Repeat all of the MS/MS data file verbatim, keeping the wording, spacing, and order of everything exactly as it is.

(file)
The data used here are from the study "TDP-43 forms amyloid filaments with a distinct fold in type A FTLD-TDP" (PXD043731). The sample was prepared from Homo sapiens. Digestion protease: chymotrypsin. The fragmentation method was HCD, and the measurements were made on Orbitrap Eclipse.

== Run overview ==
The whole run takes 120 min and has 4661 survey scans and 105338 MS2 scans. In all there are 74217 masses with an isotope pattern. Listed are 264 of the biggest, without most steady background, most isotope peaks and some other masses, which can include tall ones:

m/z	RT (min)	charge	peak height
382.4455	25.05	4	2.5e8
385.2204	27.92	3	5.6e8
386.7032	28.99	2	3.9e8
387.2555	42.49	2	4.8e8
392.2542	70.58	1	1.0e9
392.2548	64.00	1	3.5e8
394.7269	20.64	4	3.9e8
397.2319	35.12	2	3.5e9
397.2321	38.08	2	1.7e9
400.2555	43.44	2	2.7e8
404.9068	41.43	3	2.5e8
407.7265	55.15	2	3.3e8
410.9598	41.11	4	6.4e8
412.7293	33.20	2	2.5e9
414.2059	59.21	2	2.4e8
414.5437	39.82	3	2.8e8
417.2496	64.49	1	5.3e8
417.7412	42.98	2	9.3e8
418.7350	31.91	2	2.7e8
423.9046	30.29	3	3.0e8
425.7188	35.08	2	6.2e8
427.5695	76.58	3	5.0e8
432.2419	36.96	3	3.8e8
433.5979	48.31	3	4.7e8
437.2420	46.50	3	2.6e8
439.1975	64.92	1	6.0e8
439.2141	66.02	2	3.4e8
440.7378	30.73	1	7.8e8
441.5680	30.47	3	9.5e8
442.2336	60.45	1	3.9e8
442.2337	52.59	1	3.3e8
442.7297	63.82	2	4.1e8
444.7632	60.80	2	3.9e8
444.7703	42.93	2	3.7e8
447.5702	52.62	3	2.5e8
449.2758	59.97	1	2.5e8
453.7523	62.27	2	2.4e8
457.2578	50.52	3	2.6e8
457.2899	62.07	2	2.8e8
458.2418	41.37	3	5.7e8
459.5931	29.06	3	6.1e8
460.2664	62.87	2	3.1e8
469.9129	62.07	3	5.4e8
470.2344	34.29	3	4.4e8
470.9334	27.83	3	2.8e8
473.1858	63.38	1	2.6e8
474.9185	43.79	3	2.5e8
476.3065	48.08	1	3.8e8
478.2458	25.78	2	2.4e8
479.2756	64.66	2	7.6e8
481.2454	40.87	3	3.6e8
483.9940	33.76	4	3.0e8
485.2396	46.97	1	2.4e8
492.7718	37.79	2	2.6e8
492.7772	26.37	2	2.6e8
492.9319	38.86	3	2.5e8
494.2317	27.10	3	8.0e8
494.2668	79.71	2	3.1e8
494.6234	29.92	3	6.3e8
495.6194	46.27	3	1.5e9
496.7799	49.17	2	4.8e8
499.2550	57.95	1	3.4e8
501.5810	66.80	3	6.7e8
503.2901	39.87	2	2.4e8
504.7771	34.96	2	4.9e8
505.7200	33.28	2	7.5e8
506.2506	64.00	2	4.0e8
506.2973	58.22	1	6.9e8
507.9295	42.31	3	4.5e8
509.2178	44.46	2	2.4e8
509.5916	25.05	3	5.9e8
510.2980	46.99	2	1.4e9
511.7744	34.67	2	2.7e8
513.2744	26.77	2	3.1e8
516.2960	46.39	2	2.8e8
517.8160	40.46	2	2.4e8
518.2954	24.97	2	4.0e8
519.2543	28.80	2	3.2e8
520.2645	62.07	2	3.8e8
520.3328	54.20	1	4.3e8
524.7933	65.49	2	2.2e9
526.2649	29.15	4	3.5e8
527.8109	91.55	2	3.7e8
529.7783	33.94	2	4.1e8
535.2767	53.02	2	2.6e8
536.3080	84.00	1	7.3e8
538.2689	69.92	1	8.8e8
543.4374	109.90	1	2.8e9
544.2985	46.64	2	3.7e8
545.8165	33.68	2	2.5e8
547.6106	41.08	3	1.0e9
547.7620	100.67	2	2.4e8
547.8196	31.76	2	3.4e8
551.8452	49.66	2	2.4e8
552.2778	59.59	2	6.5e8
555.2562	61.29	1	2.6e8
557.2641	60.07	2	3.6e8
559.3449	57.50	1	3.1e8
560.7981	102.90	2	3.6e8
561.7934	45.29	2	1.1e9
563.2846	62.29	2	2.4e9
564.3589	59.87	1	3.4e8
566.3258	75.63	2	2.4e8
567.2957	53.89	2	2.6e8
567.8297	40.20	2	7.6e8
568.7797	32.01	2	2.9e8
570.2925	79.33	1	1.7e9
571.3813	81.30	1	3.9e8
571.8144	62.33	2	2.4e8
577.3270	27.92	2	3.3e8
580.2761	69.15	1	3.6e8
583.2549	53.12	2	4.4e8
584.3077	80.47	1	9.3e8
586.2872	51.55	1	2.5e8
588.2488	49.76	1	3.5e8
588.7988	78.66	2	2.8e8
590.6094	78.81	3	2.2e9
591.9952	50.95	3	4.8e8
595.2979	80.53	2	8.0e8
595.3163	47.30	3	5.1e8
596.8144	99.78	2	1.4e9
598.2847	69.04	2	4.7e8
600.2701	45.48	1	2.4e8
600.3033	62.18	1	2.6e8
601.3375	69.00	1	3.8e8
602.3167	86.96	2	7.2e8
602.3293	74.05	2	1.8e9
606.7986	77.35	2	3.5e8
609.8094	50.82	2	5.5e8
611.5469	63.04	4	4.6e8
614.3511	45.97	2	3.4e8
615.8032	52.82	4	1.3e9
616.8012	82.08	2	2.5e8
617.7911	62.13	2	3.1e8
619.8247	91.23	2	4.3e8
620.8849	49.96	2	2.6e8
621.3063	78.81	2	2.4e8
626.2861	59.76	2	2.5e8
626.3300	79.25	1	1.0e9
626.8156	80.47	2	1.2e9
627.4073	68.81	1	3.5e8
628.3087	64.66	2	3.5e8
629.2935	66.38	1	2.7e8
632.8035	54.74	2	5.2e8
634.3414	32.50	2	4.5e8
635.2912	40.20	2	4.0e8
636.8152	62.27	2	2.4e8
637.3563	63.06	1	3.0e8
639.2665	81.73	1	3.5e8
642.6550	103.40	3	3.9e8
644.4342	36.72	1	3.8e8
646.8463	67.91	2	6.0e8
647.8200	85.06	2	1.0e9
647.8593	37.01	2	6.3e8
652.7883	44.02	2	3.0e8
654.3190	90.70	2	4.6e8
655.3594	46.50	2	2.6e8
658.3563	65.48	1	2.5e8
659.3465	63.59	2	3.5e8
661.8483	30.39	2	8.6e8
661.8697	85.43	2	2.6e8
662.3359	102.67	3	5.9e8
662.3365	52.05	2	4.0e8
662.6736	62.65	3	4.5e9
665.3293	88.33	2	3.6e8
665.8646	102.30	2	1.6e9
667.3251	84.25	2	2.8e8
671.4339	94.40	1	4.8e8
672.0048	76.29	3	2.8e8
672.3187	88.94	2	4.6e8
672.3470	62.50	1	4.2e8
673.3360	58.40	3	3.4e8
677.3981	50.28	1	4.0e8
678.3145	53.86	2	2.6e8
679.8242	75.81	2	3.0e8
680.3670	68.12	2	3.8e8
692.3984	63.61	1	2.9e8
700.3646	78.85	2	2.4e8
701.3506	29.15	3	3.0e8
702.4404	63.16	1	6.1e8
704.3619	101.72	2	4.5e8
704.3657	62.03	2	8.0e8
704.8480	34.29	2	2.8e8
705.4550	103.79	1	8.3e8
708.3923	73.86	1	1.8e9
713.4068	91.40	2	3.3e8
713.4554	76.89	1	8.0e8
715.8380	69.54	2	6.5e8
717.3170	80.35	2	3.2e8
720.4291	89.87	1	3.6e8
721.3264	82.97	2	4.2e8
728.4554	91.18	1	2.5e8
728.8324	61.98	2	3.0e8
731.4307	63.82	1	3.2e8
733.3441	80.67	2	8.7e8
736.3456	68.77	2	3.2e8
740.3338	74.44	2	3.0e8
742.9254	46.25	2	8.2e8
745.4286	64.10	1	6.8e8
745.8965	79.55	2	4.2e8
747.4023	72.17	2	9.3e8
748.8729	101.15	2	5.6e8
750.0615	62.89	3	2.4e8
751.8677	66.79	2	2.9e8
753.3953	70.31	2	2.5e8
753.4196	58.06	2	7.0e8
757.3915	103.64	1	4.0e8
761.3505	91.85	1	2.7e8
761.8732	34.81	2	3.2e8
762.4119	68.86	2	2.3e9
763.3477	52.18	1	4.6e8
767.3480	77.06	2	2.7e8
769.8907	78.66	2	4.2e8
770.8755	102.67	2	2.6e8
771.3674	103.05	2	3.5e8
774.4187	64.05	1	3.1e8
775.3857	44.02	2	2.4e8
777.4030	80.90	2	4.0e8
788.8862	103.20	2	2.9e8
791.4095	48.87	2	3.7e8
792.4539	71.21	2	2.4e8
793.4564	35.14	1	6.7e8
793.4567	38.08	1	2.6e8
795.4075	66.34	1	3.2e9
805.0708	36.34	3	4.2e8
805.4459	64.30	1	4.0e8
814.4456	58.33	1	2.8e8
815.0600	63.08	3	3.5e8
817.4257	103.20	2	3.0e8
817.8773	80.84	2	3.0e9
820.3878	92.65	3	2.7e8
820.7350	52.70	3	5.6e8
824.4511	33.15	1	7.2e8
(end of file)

The data used here are from the study "TDP-43 forms amyloid filaments with a distinct fold in type A FTLD-TDP" (PXD043731). The sample was prepared from Homo sapiens. Digestion protease: chymotrypsin. The fragmentation method was HCD, and the measurements were made on Orbitrap Eclipse.

== Run overview ==
The whole run takes 120 min and has 4661 survey scans and 105338 MS2 scans. In all there are 74217 masses with an isotope pattern. Listed are 264 of the biggest, without most steady background, most isotope peaks and some other masses, which can include tall ones:

m/z	RT (min)	charge	peak height
382.4455	25.05	4	2.5e8
385.2204	27.92	3	5.6e8
386.7032	28.99	2	3.9e8
387.2555	42.49	2	4.8e8
392.2542	70.58	1	1.0e9
392.2548	64.00	1	3.5e8
394.7269	20.64	4	3.9e8
397.2319	35.12	2	3.5e9
397.2321	38.08	2	1.7e9
400.2555	43.44	2	2.7e8
404.9068	41.43	3	2.5e8
407.7265	55.15	2	3.3e8
410.9598	41.11	4	6.4e8
412.7293	33.20	2	2.5e9
414.2059	59.21	2	2.4e8
414.5437	39.82	3	2.8e8
417.2496	64.49	1	5.3e8
417.7412	42.98	2	9.3e8
418.7350	31.91	2	2.7e8
423.9046	30.29	3	3.0e8
425.7188	35.08	2	6.2e8
427.5695	76.58	3	5.0e8
432.2419	36.96	3	3.8e8
433.5979	48.31	3	4.7e8
437.2420	46.50	3	2.6e8
439.1975	64.92	1	6.0e8
439.2141	66.02	2	3.4e8
440.7378	30.73	1	7.8e8
441.5680	30.47	3	9.5e8
442.2336	60.45	1	3.9e8
442.2337	52.59	1	3.3e8
442.7297	63.82	2	4.1e8
444.7632	60.80	2	3.9e8
444.7703	42.93	2	3.7e8
447.5702	52.62	3	2.5e8
449.2758	59.97	1	2.5e8
453.7523	62.27	2	2.4e8
457.2578	50.52	3	2.6e8
457.2899	62.07	2	2.8e8
458.2418	41.37	3	5.7e8
459.5931	29.06	3	6.1e8
460.2664	62.87	2	3.1e8
469.9129	62.07	3	5.4e8
470.2344	34.29	3	4.4e8
470.9334	27.83	3	2.8e8
473.1858	63.38	1	2.6e8
474.9185	43.79	3	2.5e8
476.3065	48.08	1	3.8e8
478.2458	25.78	2	2.4e8
479.2756	64.66	2	7.6e8
481.2454	40.87	3	3.6e8
483.9940	33.76	4	3.0e8
485.2396	46.97	1	2.4e8
492.7718	37.79	2	2.6e8
492.7772	26.37	2	2.6e8
492.9319	38.86	3	2.5e8
494.2317	27.10	3	8.0e8
494.2668	79.71	2	3.1e8
494.6234	29.92	3	6.3e8
495.6194	46.27	3	1.5e9
496.7799	49.17	2	4.8e8
499.2550	57.95	1	3.4e8
501.5810	66.80	3	6.7e8
503.2901	39.87	2	2.4e8
504.7771	34.96	2	4.9e8
505.7200	33.28	2	7.5e8
506.2506	64.00	2	4.0e8
506.2973	58.22	1	6.9e8
507.9295	42.31	3	4.5e8
509.2178	44.46	2	2.4e8
509.5916	25.05	3	5.9e8
510.2980	46.99	2	1.4e9
511.7744	34.67	2	2.7e8
513.2744	26.77	2	3.1e8
516.2960	46.39	2	2.8e8
517.8160	40.46	2	2.4e8
518.2954	24.97	2	4.0e8
519.2543	28.80	2	3.2e8
520.2645	62.07	2	3.8e8
520.3328	54.20	1	4.3e8
524.7933	65.49	2	2.2e9
526.2649	29.15	4	3.5e8
527.8109	91.55	2	3.7e8
529.7783	33.94	2	4.1e8
535.2767	53.02	2	2.6e8
536.3080	84.00	1	7.3e8
538.2689	69.92	1	8.8e8
543.4374	109.90	1	2.8e9
544.2985	46.64	2	3.7e8
545.8165	33.68	2	2.5e8
547.6106	41.08	3	1.0e9
547.7620	100.67	2	2.4e8
547.8196	31.76	2	3.4e8
551.8452	49.66	2	2.4e8
552.2778	59.59	2	6.5e8
555.2562	61.29	1	2.6e8
557.2641	60.07	2	3.6e8
559.3449	57.50	1	3.1e8
560.7981	102.90	2	3.6e8
561.7934	45.29	2	1.1e9
563.2846	62.29	2	2.4e9
564.3589	59.87	1	3.4e8
566.3258	75.63	2	2.4e8
567.2957	53.89	2	2.6e8
567.8297	40.20	2	7.6e8
568.7797	32.01	2	2.9e8
570.2925	79.33	1	1.7e9
571.3813	81.30	1	3.9e8
571.8144	62.33	2	2.4e8
577.3270	27.92	2	3.3e8
580.2761	69.15	1	3.6e8
583.2549	53.12	2	4.4e8
584.3077	80.47	1	9.3e8
586.2872	51.55	1	2.5e8
588.2488	49.76	1	3.5e8
588.7988	78.66	2	2.8e8
590.6094	78.81	3	2.2e9
591.9952	50.95	3	4.8e8
595.2979	80.53	2	8.0e8
595.3163	47.30	3	5.1e8
596.8144	99.78	2	1.4e9
598.2847	69.04	2	4.7e8
600.2701	45.48	1	2.4e8
600.3033	62.18	1	2.6e8
601.3375	69.00	1	3.8e8
602.3167	86.96	2	7.2e8
602.3293	74.05	2	1.8e9
606.7986	77.35	2	3.5e8
609.8094	50.82	2	5.5e8
611.5469	63.04	4	4.6e8
614.3511	45.97	2	3.4e8
615.8032	52.82	4	1.3e9
616.8012	82.08	2	2.5e8
617.7911	62.13	2	3.1e8
619.8247	91.23	2	4.3e8
620.8849	49.96	2	2.6e8
621.3063	78.81	2	2.4e8
626.2861	59.76	2	2.5e8
626.3300	79.25	1	1.0e9
626.8156	80.47	2	1.2e9
627.4073	68.81	1	3.5e8
628.3087	64.66	2	3.5e8
629.2935	66.38	1	2.7e8
632.8035	54.74	2	5.2e8
634.3414	32.50	2	4.5e8
635.2912	40.20	2	4.0e8
636.8152	62.27	2	2.4e8
637.3563	63.06	1	3.0e8
639.2665	81.73	1	3.5e8
642.6550	103.40	3	3.9e8
644.4342	36.72	1	3.8e8
646.8463	67.91	2	6.0e8
647.8200	85.06	2	1.0e9
647.8593	37.01	2	6.3e8
652.7883	44.02	2	3.0e8
654.3190	90.70	2	4.6e8
655.3594	46.50	2	2.6e8
658.3563	65.48	1	2.5e8
659.3465	63.59	2	3.5e8
661.8483	30.39	2	8.6e8
661.8697	85.43	2	2.6e8
662.3359	102.67	3	5.9e8
662.3365	52.05	2	4.0e8
662.6736	62.65	3	4.5e9
665.3293	88.33	2	3.6e8
665.8646	102.30	2	1.6e9
667.3251	84.25	2	2.8e8
671.4339	94.40	1	4.8e8
672.0048	76.29	3	2.8e8
672.3187	88.94	2	4.6e8
672.3470	62.50	1	4.2e8
673.3360	58.40	3	3.4e8
677.3981	50.28	1	4.0e8
678.3145	53.86	2	2.6e8
679.8242	75.81	2	3.0e8
680.3670	68.12	2	3.8e8
692.3984	63.61	1	2.9e8
700.3646	78.85	2	2.4e8
701.3506	29.15	3	3.0e8
702.4404	63.16	1	6.1e8
704.3619	101.72	2	4.5e8
704.3657	62.03	2	8.0e8
704.8480	34.29	2	2.8e8
705.4550	103.79	1	8.3e8
708.3923	73.86	1	1.8e9
713.4068	91.40	2	3.3e8
713.4554	76.89	1	8.0e8
715.8380	69.54	2	6.5e8
717.3170	80.35	2	3.2e8
720.4291	89.87	1	3.6e8
721.3264	82.97	2	4.2e8
728.4554	91.18	1	2.5e8
728.8324	61.98	2	3.0e8
731.4307	63.82	1	3.2e8
733.3441	80.67	2	8.7e8
736.3456	68.77	2	3.2e8
740.3338	74.44	2	3.0e8
742.9254	46.25	2	8.2e8
745.4286	64.10	1	6.8e8
745.8965	79.55	2	4.2e8
747.4023	72.17	2	9.3e8
748.8729	101.15	2	5.6e8
750.0615	62.89	3	2.4e8
751.8677	66.79	2	2.9e8
753.3953	70.31	2	2.5e8
753.4196	58.06	2	7.0e8
757.3915	103.64	1	4.0e8
761.3505	91.85	1	2.7e8
761.8732	34.81	2	3.2e8
762.4119	68.86	2	2.3e9
763.3477	52.18	1	4.6e8
767.3480	77.06	2	2.7e8
769.8907	78.66	2	4.2e8
770.8755	102.67	2	2.6e8
771.3674	103.05	2	3.5e8
774.4187	64.05	1	3.1e8
775.3857	44.02	2	2.4e8
777.4030	80.90	2	4.0e8
788.8862	103.20	2	2.9e8
791.4095	48.87	2	3.7e8
792.4539	71.21	2	2.4e8
793.4564	35.14	1	6.7e8
793.4567	38.08	1	2.6e8
795.4075	66.34	1	3.2e9
805.0708	36.34	3	4.2e8
805.4459	64.30	1	4.0e8
814.4456	58.33	1	2.8e8
815.0600	63.08	3	3.5e8
817.4257	103.20	2	3.0e8
817.8773	80.84	2	3.0e9
820.3878	92.65	3	2.7e8
820.7350	52.70	3	5.6e8
824.4511	33.15	1	7.2e8